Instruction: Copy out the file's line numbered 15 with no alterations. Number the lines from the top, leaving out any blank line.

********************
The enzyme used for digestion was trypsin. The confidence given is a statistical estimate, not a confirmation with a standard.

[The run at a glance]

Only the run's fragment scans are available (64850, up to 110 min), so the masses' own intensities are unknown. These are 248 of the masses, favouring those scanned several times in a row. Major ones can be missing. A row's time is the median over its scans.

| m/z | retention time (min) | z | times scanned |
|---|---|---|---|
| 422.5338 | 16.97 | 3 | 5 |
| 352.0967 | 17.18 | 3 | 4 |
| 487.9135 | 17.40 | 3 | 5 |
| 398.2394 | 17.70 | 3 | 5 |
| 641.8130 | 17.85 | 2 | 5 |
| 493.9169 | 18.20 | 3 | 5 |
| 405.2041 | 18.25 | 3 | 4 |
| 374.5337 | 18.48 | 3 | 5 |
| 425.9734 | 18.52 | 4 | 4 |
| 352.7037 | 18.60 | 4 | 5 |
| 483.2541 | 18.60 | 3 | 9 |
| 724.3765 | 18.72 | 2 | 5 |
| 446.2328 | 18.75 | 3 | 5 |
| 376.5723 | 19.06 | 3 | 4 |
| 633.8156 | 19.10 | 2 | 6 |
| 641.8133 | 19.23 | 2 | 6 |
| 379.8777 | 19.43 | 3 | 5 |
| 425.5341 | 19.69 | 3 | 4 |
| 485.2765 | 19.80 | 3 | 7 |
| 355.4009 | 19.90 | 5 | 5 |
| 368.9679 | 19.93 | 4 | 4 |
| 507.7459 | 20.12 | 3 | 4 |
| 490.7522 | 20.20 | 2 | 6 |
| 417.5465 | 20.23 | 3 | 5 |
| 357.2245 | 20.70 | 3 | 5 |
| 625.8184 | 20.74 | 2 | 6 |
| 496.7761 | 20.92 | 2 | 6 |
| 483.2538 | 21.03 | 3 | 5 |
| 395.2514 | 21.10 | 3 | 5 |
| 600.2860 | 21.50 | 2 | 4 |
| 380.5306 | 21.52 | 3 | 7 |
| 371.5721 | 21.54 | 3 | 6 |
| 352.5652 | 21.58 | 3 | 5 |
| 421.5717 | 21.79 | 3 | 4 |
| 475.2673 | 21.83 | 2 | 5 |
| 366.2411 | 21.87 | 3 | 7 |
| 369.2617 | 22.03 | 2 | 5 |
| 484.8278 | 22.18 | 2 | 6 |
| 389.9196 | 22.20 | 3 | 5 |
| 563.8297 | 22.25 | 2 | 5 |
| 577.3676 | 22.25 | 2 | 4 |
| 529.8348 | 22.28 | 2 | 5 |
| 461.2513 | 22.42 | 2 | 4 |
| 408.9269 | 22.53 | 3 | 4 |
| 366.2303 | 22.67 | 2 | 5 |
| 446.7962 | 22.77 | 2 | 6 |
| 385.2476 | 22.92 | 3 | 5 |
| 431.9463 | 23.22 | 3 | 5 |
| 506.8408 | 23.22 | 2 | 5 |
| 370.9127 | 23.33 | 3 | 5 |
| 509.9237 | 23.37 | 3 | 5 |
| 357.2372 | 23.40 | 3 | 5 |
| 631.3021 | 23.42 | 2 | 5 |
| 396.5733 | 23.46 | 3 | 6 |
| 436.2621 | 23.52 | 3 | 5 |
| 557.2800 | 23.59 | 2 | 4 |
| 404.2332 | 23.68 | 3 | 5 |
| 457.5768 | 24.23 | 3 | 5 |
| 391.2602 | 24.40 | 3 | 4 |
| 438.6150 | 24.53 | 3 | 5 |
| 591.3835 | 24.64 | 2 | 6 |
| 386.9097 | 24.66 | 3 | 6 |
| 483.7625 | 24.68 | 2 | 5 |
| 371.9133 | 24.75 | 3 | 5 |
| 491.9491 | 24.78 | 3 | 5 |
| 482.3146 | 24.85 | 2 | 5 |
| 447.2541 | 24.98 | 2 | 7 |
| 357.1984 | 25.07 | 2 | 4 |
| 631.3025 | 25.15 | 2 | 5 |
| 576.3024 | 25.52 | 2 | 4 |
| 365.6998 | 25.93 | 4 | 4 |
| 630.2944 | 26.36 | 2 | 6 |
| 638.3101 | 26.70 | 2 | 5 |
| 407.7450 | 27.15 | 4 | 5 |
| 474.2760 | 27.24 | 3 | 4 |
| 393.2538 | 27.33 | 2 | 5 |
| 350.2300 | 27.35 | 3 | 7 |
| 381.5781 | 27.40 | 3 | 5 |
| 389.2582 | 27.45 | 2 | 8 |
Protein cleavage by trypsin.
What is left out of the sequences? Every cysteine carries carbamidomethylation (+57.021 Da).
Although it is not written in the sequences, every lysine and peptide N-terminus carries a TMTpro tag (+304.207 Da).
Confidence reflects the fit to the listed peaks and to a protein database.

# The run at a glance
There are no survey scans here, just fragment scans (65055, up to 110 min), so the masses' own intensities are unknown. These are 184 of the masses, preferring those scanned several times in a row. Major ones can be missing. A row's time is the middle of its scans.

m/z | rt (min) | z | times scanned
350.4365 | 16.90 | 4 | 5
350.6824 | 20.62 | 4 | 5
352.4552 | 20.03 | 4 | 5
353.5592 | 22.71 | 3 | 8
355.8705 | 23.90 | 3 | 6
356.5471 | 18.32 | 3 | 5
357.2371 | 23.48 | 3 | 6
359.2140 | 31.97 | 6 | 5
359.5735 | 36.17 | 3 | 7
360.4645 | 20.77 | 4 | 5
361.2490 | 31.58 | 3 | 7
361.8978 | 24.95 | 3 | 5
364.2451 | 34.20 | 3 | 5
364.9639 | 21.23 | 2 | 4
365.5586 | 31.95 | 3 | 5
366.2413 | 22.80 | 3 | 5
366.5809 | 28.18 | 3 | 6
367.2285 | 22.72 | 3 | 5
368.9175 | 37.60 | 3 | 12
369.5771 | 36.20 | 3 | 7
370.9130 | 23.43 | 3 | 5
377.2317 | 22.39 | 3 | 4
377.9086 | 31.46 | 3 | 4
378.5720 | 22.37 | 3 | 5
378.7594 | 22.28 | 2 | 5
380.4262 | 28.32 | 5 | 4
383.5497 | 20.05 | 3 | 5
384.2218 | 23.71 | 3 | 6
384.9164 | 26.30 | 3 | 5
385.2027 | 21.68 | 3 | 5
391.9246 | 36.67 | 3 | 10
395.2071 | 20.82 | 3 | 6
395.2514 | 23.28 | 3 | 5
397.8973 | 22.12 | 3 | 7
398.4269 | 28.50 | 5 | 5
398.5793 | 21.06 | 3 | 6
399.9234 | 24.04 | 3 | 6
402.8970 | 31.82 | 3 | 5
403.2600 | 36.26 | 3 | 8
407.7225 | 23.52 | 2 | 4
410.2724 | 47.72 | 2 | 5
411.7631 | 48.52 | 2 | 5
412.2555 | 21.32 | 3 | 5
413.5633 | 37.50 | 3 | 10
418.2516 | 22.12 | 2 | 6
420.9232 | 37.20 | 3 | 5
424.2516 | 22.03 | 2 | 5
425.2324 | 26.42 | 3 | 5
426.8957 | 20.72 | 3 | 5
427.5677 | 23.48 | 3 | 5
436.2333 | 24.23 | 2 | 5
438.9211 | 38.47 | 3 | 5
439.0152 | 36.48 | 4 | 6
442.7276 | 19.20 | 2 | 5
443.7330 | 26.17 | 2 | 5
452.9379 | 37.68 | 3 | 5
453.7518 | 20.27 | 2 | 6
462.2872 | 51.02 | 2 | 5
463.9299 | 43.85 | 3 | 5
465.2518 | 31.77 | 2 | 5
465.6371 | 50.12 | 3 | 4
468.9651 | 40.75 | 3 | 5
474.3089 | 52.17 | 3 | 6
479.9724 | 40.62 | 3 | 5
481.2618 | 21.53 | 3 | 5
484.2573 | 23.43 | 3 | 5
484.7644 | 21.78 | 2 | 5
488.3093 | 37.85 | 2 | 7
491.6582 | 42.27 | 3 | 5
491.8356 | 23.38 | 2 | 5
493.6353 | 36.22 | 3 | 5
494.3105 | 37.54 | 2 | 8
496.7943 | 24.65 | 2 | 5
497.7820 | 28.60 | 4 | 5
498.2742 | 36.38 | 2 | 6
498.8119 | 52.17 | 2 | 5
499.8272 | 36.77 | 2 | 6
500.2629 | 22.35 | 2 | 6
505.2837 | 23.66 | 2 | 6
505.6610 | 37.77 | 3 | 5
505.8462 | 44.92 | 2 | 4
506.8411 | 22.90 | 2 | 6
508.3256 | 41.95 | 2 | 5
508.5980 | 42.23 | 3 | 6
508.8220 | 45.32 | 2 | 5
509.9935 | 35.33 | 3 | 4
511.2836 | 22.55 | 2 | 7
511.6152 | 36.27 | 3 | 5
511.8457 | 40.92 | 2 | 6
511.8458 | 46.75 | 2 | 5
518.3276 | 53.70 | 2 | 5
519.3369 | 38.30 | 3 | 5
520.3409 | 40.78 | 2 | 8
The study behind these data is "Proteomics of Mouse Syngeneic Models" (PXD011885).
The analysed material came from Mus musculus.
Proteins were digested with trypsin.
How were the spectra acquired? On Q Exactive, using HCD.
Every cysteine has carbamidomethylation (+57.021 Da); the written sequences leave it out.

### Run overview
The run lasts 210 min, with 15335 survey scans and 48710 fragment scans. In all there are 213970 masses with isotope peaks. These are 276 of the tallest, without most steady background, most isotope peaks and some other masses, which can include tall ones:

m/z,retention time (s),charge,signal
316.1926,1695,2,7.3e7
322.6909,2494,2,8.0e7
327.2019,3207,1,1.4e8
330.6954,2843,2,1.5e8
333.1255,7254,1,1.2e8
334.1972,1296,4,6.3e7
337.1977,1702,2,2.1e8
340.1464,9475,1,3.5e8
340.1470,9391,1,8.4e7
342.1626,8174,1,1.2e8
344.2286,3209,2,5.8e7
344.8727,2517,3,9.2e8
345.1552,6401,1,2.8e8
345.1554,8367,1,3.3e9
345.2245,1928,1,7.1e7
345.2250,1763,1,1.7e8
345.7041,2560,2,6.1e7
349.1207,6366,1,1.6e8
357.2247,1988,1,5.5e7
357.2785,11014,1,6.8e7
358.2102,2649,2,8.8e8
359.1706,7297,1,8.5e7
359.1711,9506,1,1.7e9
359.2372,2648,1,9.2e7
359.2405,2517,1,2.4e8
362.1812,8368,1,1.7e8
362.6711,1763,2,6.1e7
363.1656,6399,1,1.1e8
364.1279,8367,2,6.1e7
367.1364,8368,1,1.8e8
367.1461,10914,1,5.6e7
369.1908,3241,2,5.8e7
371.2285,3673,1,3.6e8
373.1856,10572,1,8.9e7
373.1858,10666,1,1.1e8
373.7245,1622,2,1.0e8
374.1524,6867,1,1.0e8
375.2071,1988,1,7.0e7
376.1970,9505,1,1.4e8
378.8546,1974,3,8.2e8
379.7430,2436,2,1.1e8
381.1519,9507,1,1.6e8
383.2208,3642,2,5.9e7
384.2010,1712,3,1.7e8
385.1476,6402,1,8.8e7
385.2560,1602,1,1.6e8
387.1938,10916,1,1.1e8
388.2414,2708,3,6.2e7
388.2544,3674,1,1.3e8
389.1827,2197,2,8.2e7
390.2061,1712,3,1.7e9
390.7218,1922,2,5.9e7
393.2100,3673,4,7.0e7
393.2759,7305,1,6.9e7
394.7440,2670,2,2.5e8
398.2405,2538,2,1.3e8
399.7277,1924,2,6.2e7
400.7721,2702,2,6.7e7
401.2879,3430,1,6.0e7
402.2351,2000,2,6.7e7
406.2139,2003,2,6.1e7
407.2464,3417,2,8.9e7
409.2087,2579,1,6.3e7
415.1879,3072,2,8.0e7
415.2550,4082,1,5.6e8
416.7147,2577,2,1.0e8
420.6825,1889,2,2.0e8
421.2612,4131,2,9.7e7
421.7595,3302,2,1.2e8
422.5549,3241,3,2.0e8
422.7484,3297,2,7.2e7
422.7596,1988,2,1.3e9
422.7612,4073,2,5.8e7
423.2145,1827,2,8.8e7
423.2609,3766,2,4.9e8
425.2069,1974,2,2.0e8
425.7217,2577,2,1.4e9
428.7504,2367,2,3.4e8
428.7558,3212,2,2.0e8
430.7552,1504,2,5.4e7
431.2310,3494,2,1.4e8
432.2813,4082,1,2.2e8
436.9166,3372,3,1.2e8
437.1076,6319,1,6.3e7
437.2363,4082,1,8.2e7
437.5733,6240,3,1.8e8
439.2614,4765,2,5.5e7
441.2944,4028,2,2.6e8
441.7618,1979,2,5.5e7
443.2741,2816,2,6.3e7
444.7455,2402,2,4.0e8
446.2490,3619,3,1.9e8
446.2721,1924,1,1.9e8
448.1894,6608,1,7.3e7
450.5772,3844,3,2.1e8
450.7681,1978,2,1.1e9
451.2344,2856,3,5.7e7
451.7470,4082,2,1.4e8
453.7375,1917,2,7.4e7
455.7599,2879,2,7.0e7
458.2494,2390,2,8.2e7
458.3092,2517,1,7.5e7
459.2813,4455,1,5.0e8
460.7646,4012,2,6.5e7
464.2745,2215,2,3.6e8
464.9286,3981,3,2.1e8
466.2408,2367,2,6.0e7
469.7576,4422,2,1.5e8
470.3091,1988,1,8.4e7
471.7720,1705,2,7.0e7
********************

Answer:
| 352.7037 | 18.60 | 4 | 5 |